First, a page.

- The Grief and Mourning Quiz
- Patient Comments: Drowning - Treatment
- Patient Comments: Drowning - What Happens
- Patient Comments: Drowning - Risk Factors
- Drowning facts and prevention
- What is drowning and what are the statistics?
- What happens during drowning?
- Does the type of drowning matter?
- Wet vs. dry drowning
- Salt vs. fresh water drowning
- What are the risk factors of drowning?
- What are the symptoms of drowning?
- When should one seek medical care for drowning?
- How is drowning diagnosed?
- How is drowning treated?
- What are the complications of drowning?
- How can drowning be prevented?
- What is the prognosis for a drowning victim?
How is drowning treated?
Treatment begins at the water's edge. The American Heart Association recommends that if possible, one person is sent to activate Emergency Medical Services and call 911. Another is sent to bring an automatic external defibrillator (AED) to the victim's side.
If no pulse can be identified and the patient is not breathing, CPR should be started. Drowning is one of the special situations where hands-only CPR is NOT indicated. If there is a potential for a neck injury, special care needs to be taken to prevent further injury to the victim by keeping the neck and body in alignment.
If the patient is breathing but not awake, they should be placed on their side in the rescue position to prevent aspiration if vomiting should occur.
- Further treatment by EMTs, paramedics, and staff at the hospital will depend upon the severity of the symptoms. Those patients who have no symptoms may require nothing more than observation.
- Those who are in cardiopulmonary arrest will likely undergo CPR with attempts to restore a regular heart rhythm and heart-beat.
- Those patients who have symptoms related to the function of their heart, lung, or brain will need further evaluation and treatment tailored to their specific circumstances and situation.
- And unfortunately, for those who are found dead with no potential for resuscitation, further treatment or evaluation may not be indicated.
What are the complications of drowning?
- Hypoxemia causing brain damage is the major complication in drowning victims who do not die.
- Direct lung tissue damage caused by water aspirated into the lung can also occur and may lead to pneumonia and acute respiratory distress syndrome (ARDS).
- If the drowning occurs in colder water, there is the risk of hypothermia or a drop in core body temperature.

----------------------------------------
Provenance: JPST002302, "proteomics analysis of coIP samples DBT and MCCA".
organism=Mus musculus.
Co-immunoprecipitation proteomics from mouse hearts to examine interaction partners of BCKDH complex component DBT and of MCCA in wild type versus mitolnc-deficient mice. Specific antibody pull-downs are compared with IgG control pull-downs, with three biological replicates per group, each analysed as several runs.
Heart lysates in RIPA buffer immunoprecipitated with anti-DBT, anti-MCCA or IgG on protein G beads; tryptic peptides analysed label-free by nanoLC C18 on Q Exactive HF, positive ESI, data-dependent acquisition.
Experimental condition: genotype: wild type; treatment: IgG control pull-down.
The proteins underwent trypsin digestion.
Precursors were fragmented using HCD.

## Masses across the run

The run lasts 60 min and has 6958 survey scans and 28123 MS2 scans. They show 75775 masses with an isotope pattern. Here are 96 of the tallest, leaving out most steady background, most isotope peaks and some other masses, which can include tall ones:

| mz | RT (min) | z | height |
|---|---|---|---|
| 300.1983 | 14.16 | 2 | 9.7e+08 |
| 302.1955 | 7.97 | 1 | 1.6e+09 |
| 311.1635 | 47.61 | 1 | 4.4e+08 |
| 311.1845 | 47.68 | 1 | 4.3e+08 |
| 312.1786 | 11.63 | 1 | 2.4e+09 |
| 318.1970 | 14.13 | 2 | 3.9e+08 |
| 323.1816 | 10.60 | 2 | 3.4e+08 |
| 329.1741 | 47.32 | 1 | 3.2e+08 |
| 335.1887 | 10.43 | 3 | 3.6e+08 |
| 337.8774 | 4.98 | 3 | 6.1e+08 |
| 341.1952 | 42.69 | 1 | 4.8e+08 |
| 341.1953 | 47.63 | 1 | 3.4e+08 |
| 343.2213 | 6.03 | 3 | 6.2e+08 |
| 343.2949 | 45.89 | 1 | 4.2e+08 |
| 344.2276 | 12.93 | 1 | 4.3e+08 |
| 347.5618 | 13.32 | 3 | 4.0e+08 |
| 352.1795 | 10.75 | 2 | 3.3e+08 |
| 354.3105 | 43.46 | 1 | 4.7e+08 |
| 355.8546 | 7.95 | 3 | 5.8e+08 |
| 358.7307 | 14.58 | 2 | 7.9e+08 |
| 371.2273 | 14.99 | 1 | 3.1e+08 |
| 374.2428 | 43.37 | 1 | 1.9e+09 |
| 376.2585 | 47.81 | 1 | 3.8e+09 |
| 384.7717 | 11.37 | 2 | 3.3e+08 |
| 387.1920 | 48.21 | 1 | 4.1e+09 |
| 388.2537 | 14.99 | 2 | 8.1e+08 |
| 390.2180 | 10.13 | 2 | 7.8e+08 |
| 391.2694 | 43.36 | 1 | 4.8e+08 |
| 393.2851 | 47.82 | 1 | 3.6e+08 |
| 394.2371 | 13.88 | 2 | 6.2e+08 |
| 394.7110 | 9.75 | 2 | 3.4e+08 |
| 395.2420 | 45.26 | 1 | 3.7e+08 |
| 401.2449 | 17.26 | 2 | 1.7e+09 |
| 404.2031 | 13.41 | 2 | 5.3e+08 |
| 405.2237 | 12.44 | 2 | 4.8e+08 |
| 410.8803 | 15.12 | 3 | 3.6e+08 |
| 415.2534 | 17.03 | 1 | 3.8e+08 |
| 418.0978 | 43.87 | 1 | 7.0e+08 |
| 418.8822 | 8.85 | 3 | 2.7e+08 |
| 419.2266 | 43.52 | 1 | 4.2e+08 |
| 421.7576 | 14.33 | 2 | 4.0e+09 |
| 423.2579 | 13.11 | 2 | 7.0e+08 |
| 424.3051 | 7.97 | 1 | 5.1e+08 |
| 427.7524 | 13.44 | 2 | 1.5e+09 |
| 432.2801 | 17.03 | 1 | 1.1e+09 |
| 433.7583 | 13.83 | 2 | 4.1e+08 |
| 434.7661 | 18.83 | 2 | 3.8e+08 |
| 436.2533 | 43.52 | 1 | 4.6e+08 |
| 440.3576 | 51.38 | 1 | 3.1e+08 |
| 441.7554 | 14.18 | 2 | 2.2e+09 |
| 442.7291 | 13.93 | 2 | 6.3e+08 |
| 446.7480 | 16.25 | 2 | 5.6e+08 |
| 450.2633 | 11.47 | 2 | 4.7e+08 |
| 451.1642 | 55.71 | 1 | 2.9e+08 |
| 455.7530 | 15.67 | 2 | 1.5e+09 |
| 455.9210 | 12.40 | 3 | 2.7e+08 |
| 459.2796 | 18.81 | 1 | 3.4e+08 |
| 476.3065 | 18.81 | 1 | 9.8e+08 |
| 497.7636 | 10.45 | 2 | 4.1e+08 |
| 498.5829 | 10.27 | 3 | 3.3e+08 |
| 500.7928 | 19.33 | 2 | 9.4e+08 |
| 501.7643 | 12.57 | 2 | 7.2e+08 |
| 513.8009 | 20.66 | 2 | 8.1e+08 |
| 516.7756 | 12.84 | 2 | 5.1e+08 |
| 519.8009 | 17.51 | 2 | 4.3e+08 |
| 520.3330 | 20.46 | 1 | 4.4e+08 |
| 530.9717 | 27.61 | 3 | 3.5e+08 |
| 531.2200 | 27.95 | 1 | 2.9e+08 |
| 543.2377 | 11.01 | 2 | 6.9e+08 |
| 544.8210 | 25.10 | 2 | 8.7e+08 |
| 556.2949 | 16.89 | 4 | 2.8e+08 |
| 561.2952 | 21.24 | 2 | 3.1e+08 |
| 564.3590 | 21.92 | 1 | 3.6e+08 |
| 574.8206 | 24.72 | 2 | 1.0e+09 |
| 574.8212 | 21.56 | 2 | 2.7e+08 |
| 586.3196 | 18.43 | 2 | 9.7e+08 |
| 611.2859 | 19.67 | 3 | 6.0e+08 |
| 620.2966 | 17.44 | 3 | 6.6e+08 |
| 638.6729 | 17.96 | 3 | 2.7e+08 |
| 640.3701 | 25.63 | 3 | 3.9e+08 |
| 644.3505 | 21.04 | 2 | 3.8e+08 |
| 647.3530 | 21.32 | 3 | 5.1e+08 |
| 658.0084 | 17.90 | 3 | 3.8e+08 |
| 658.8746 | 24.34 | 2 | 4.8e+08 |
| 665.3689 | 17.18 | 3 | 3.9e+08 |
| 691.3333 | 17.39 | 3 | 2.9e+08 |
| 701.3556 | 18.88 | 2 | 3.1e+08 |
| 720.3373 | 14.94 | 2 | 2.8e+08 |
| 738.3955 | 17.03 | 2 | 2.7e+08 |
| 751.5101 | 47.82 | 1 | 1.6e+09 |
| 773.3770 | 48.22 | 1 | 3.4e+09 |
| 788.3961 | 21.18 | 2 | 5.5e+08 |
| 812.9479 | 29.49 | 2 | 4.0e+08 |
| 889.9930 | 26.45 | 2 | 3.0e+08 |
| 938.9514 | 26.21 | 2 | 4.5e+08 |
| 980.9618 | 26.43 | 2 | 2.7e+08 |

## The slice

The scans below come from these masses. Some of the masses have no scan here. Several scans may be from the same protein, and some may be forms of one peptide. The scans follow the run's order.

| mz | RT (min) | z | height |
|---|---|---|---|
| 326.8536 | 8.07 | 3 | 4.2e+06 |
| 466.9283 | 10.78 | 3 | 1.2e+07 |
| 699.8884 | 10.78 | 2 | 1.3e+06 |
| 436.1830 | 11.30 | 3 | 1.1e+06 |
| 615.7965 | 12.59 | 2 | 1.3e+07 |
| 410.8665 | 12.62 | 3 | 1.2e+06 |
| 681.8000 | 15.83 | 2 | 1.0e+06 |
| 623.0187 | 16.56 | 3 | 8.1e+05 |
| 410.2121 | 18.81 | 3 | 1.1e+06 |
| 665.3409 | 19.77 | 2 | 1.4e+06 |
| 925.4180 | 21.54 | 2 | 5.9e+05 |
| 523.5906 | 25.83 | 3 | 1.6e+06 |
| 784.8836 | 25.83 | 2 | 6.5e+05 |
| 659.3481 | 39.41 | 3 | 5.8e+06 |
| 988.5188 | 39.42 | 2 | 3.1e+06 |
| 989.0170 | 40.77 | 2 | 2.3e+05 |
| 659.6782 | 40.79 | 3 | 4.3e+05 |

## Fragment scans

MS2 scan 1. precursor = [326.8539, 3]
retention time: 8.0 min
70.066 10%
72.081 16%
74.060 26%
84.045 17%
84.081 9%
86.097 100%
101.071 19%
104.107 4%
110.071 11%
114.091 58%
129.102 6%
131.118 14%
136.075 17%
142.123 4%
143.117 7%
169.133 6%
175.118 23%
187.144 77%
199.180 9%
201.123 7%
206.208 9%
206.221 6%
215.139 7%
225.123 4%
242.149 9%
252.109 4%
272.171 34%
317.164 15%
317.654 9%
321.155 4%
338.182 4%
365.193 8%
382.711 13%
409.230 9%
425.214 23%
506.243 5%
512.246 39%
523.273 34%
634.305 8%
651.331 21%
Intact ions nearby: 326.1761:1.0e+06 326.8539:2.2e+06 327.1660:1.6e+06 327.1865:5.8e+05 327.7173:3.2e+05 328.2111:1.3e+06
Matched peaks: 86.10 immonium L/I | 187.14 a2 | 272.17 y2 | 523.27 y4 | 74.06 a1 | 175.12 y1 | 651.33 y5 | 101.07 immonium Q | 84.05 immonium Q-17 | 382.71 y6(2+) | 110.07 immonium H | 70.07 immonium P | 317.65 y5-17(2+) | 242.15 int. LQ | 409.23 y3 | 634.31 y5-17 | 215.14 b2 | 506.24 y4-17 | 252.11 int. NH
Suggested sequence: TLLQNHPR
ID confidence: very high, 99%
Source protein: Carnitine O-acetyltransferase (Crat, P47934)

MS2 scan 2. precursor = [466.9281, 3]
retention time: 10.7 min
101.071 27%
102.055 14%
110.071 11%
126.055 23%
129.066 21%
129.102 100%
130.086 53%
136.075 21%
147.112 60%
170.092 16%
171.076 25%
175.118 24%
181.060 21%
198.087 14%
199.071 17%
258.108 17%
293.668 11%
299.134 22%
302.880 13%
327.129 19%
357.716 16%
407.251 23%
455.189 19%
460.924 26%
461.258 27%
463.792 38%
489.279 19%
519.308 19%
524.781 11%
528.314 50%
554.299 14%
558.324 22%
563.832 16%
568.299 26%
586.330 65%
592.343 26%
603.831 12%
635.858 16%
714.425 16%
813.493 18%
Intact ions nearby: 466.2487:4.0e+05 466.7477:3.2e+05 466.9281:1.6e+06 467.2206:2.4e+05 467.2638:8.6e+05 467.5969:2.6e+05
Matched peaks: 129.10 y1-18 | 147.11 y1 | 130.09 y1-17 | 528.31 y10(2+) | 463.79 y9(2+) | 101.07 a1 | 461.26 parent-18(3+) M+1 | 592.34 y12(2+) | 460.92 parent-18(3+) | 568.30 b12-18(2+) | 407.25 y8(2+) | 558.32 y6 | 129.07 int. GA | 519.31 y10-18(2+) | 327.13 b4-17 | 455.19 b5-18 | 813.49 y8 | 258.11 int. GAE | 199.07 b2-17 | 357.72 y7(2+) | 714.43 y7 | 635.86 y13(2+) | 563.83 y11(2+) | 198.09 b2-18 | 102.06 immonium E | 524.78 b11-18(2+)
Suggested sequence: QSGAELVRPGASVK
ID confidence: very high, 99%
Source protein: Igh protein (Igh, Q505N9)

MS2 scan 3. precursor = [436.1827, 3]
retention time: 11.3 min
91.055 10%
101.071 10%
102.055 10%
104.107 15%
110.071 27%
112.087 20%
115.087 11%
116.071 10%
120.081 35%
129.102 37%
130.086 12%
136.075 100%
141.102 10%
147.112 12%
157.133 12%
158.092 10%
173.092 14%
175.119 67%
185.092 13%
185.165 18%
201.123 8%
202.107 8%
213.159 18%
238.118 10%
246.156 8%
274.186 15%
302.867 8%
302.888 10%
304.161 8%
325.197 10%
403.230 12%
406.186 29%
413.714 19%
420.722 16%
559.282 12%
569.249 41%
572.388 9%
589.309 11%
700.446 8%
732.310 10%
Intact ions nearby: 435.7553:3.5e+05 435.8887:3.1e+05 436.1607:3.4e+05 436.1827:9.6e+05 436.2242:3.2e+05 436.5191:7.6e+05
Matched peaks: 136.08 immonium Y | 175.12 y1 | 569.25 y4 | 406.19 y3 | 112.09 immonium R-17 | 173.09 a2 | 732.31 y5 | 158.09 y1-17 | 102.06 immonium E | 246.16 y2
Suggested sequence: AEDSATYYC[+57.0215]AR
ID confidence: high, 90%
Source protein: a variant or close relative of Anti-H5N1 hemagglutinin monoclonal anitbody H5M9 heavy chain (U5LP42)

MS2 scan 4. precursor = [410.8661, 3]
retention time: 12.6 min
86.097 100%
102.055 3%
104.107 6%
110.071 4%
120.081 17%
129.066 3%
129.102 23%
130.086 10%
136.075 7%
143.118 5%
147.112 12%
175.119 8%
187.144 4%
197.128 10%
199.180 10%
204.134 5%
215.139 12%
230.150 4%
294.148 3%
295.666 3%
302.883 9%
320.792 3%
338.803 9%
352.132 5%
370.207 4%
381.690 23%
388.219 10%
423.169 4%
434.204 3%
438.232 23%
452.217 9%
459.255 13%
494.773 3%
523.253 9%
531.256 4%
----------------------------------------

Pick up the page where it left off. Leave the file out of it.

- Drowning may occur as a consequence of injury or illness. For example, cervical spine fractures (broken neck) due to diving injuries may result in breathing problems and subsequent drowning. Drowning can occur as a result of syncope or loss of consciousness in the water, due to a variety of medical conditions including heart attack and seizure.
How can drowning be prevented?
Most drownings are preventable, and simple steps can be taken to help with water safety.
- Learn how to swim.
- When in the water, use the buddy system.
- Do not use alcohol or drugs when swimming or boating.
- Supervise children closely around water and make certain they are the focus of your attention. Even bathtubs and buckets full of water can be dangerous.
- Swimming pools should have barriers (fences, gates, alarms) to prevent children from entering unattended.
- Learn CPR.
What is the prognosis for a drowning victim?
The prognosis for many drowning victims is poor. The brain does not tolerate lack of oxygen well and the amount of potential damage is dependent upon the time the patient spends hypoxemic in the water.
Even if the brain survives, acute respiratory distress syndrome (ARDS) may cause significant short and long-term problems as the lungs try to recover from their injuries.
The key to the treatment of drowning is prevention.
Michael R. Sayre, Robert A. Berg, Diana M. Cave, Richard L. Page, Jerald Potts and Roger D. Hands-Only (Compression-Only) Cardiopulmonary Resuscitation: A Call to Action for Bystander Response to Adults Who Experience Out-of-Hospital Sudden Cardiac Arrest: Cardiovascular Care Committee Science Advisory for the Public From the American Heart Association Emergency. Circulation 2008;117:2162-2167.
World Health Organization. Drowning.